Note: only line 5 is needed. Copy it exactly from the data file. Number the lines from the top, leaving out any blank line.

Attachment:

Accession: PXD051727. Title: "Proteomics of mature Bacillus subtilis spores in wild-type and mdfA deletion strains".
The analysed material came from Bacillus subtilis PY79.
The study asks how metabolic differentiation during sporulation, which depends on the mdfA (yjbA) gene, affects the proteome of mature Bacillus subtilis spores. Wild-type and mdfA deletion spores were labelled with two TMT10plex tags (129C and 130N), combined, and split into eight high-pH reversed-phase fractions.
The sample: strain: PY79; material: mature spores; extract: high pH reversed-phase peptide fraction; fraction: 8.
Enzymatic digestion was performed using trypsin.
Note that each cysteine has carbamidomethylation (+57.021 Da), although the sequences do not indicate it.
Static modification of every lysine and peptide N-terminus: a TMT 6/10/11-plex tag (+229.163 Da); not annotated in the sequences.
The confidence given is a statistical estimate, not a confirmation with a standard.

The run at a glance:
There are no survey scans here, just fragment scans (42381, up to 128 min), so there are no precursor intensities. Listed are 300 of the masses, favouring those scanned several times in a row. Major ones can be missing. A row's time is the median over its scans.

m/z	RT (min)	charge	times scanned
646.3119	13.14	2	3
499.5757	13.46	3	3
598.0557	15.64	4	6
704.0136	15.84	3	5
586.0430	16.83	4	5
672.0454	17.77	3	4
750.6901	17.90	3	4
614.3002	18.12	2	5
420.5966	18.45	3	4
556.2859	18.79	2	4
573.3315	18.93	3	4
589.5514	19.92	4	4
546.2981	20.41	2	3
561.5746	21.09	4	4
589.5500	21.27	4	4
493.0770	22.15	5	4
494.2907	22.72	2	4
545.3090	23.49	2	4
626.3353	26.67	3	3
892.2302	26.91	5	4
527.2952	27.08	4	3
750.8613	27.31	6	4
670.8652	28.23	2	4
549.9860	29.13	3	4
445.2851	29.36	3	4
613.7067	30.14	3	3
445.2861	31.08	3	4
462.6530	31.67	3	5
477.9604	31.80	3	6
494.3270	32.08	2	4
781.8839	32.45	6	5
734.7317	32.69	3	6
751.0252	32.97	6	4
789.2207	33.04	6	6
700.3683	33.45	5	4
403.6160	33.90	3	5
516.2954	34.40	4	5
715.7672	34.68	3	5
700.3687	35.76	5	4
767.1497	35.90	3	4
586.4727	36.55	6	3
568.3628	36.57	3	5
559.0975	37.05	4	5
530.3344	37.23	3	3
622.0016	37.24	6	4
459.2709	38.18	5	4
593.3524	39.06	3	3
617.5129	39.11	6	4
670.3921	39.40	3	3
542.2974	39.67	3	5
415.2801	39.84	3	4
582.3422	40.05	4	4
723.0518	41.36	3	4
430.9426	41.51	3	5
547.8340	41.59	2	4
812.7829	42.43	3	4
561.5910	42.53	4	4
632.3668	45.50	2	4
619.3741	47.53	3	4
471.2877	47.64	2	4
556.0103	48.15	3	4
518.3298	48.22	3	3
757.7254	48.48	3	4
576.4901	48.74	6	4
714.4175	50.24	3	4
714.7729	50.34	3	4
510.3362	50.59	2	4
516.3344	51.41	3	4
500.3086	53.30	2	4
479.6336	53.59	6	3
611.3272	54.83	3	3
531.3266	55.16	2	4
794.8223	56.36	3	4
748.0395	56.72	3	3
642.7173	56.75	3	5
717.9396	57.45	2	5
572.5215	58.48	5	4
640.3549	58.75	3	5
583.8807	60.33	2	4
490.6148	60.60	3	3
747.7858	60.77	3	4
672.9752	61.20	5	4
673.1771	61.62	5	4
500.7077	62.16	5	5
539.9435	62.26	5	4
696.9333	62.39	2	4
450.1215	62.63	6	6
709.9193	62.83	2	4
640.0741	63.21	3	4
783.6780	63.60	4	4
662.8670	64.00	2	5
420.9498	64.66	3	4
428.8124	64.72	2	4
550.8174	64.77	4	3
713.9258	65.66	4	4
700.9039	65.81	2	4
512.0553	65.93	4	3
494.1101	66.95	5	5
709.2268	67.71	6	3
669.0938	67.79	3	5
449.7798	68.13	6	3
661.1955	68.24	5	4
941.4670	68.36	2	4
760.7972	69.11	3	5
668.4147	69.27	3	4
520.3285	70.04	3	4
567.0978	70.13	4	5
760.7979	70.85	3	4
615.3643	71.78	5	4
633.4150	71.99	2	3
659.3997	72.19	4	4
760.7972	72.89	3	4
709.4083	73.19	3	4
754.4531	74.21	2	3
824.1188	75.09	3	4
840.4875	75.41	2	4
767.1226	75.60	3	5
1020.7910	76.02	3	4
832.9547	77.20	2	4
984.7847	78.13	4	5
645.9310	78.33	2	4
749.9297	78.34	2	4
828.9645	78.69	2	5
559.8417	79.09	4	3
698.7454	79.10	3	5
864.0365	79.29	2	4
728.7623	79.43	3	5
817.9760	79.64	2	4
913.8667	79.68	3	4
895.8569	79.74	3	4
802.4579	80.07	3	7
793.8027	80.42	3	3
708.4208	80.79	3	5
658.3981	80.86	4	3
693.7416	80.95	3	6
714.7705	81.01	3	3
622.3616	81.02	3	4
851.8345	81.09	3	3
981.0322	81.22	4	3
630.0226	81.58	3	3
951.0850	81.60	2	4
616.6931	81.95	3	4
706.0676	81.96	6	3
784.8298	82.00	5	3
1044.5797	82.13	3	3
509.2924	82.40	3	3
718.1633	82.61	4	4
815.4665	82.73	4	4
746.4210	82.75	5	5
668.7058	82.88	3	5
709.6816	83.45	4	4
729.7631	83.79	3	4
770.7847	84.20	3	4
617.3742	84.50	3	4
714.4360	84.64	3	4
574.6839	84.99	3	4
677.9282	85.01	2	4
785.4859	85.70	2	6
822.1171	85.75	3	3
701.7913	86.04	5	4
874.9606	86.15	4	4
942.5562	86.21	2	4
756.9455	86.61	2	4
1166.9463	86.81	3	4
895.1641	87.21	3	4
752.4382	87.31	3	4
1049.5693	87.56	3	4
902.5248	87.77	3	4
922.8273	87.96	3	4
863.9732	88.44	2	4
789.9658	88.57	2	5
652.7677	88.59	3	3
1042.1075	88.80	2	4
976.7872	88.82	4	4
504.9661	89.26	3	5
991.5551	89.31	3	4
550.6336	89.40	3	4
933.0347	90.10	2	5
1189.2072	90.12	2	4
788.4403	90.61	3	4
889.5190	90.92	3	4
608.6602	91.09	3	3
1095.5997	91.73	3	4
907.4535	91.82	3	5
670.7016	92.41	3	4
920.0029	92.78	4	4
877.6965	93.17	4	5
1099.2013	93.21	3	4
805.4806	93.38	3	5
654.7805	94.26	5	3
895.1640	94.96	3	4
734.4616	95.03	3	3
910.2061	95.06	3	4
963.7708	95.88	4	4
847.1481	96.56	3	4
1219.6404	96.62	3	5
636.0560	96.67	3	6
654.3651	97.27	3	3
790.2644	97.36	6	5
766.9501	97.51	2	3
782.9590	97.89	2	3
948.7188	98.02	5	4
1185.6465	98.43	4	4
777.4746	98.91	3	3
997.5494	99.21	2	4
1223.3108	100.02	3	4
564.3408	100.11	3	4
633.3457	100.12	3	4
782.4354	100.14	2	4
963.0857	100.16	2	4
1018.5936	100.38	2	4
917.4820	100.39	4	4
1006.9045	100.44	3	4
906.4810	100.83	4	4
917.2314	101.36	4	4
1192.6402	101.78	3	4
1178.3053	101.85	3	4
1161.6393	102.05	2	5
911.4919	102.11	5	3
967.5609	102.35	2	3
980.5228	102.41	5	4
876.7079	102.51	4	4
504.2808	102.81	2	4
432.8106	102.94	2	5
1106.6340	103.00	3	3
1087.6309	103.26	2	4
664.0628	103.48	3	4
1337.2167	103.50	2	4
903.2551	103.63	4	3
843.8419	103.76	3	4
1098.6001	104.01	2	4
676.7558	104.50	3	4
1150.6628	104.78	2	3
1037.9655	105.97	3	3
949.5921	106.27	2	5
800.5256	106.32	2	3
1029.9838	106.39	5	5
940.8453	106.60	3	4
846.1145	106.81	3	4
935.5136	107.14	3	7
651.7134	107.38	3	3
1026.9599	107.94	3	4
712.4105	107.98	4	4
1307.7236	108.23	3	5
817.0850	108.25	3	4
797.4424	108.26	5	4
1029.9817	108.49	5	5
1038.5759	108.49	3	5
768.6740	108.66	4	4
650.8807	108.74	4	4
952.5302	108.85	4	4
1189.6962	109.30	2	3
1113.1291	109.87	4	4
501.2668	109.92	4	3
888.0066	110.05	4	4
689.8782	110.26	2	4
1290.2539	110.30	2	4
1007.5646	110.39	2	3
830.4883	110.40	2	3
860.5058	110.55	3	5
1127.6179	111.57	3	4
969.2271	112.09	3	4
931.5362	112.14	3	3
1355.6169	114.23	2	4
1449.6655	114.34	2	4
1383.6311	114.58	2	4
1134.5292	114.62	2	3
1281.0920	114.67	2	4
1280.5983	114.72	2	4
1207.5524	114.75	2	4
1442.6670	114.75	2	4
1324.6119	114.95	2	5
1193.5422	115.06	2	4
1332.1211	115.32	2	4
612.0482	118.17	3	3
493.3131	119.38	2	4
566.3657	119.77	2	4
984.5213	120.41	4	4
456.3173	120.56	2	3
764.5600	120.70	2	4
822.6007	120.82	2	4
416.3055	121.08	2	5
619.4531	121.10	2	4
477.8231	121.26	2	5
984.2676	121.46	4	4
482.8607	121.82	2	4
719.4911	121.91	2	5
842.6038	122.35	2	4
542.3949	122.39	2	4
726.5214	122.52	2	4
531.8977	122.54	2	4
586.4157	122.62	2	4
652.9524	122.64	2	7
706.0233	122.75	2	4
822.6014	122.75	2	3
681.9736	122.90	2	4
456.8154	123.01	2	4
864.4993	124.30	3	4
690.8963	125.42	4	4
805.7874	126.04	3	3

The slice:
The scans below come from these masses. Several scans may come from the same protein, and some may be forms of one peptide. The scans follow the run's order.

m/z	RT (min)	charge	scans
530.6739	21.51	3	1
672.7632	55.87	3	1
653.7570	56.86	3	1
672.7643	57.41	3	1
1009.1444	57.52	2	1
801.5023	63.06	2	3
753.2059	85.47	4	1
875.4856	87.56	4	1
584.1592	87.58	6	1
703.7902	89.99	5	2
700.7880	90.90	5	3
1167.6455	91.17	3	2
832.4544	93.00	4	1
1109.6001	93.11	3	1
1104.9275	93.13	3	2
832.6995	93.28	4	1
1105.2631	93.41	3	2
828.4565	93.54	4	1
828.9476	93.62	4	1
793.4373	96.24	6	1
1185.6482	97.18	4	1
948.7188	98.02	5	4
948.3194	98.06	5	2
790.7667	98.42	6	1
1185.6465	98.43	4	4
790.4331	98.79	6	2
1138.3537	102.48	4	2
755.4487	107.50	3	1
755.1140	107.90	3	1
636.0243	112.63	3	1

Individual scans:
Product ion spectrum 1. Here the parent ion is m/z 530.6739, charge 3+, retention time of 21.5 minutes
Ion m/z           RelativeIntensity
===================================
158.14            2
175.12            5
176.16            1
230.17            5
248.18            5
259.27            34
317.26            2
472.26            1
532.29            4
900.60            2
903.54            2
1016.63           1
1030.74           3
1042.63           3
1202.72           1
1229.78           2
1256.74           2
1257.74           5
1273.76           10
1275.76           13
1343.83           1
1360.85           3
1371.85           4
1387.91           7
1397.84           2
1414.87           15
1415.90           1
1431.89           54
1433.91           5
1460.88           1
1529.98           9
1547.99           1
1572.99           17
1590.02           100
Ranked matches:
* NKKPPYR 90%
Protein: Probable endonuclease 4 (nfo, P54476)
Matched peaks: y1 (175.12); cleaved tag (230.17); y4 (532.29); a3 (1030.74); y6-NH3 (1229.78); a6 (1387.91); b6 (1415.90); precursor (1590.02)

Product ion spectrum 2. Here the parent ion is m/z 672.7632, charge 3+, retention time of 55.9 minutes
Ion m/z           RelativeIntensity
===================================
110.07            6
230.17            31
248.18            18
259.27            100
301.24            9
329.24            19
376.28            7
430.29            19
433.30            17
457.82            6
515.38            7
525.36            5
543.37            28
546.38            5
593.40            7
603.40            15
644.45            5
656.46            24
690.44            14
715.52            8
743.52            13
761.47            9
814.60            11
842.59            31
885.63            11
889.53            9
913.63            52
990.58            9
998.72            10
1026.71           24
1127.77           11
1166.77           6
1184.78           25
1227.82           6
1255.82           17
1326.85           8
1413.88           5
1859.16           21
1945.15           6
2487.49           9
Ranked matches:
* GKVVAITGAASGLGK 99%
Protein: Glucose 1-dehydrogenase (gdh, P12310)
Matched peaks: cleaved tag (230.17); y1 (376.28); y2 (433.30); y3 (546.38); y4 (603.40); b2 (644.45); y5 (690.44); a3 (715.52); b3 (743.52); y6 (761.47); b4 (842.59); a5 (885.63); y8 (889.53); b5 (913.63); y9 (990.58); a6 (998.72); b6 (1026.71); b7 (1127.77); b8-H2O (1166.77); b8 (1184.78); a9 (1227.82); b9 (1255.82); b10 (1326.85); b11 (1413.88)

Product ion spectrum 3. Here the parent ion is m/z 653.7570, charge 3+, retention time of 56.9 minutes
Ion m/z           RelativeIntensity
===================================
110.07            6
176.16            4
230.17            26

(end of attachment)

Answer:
Enzymatic digestion was performed using trypsin.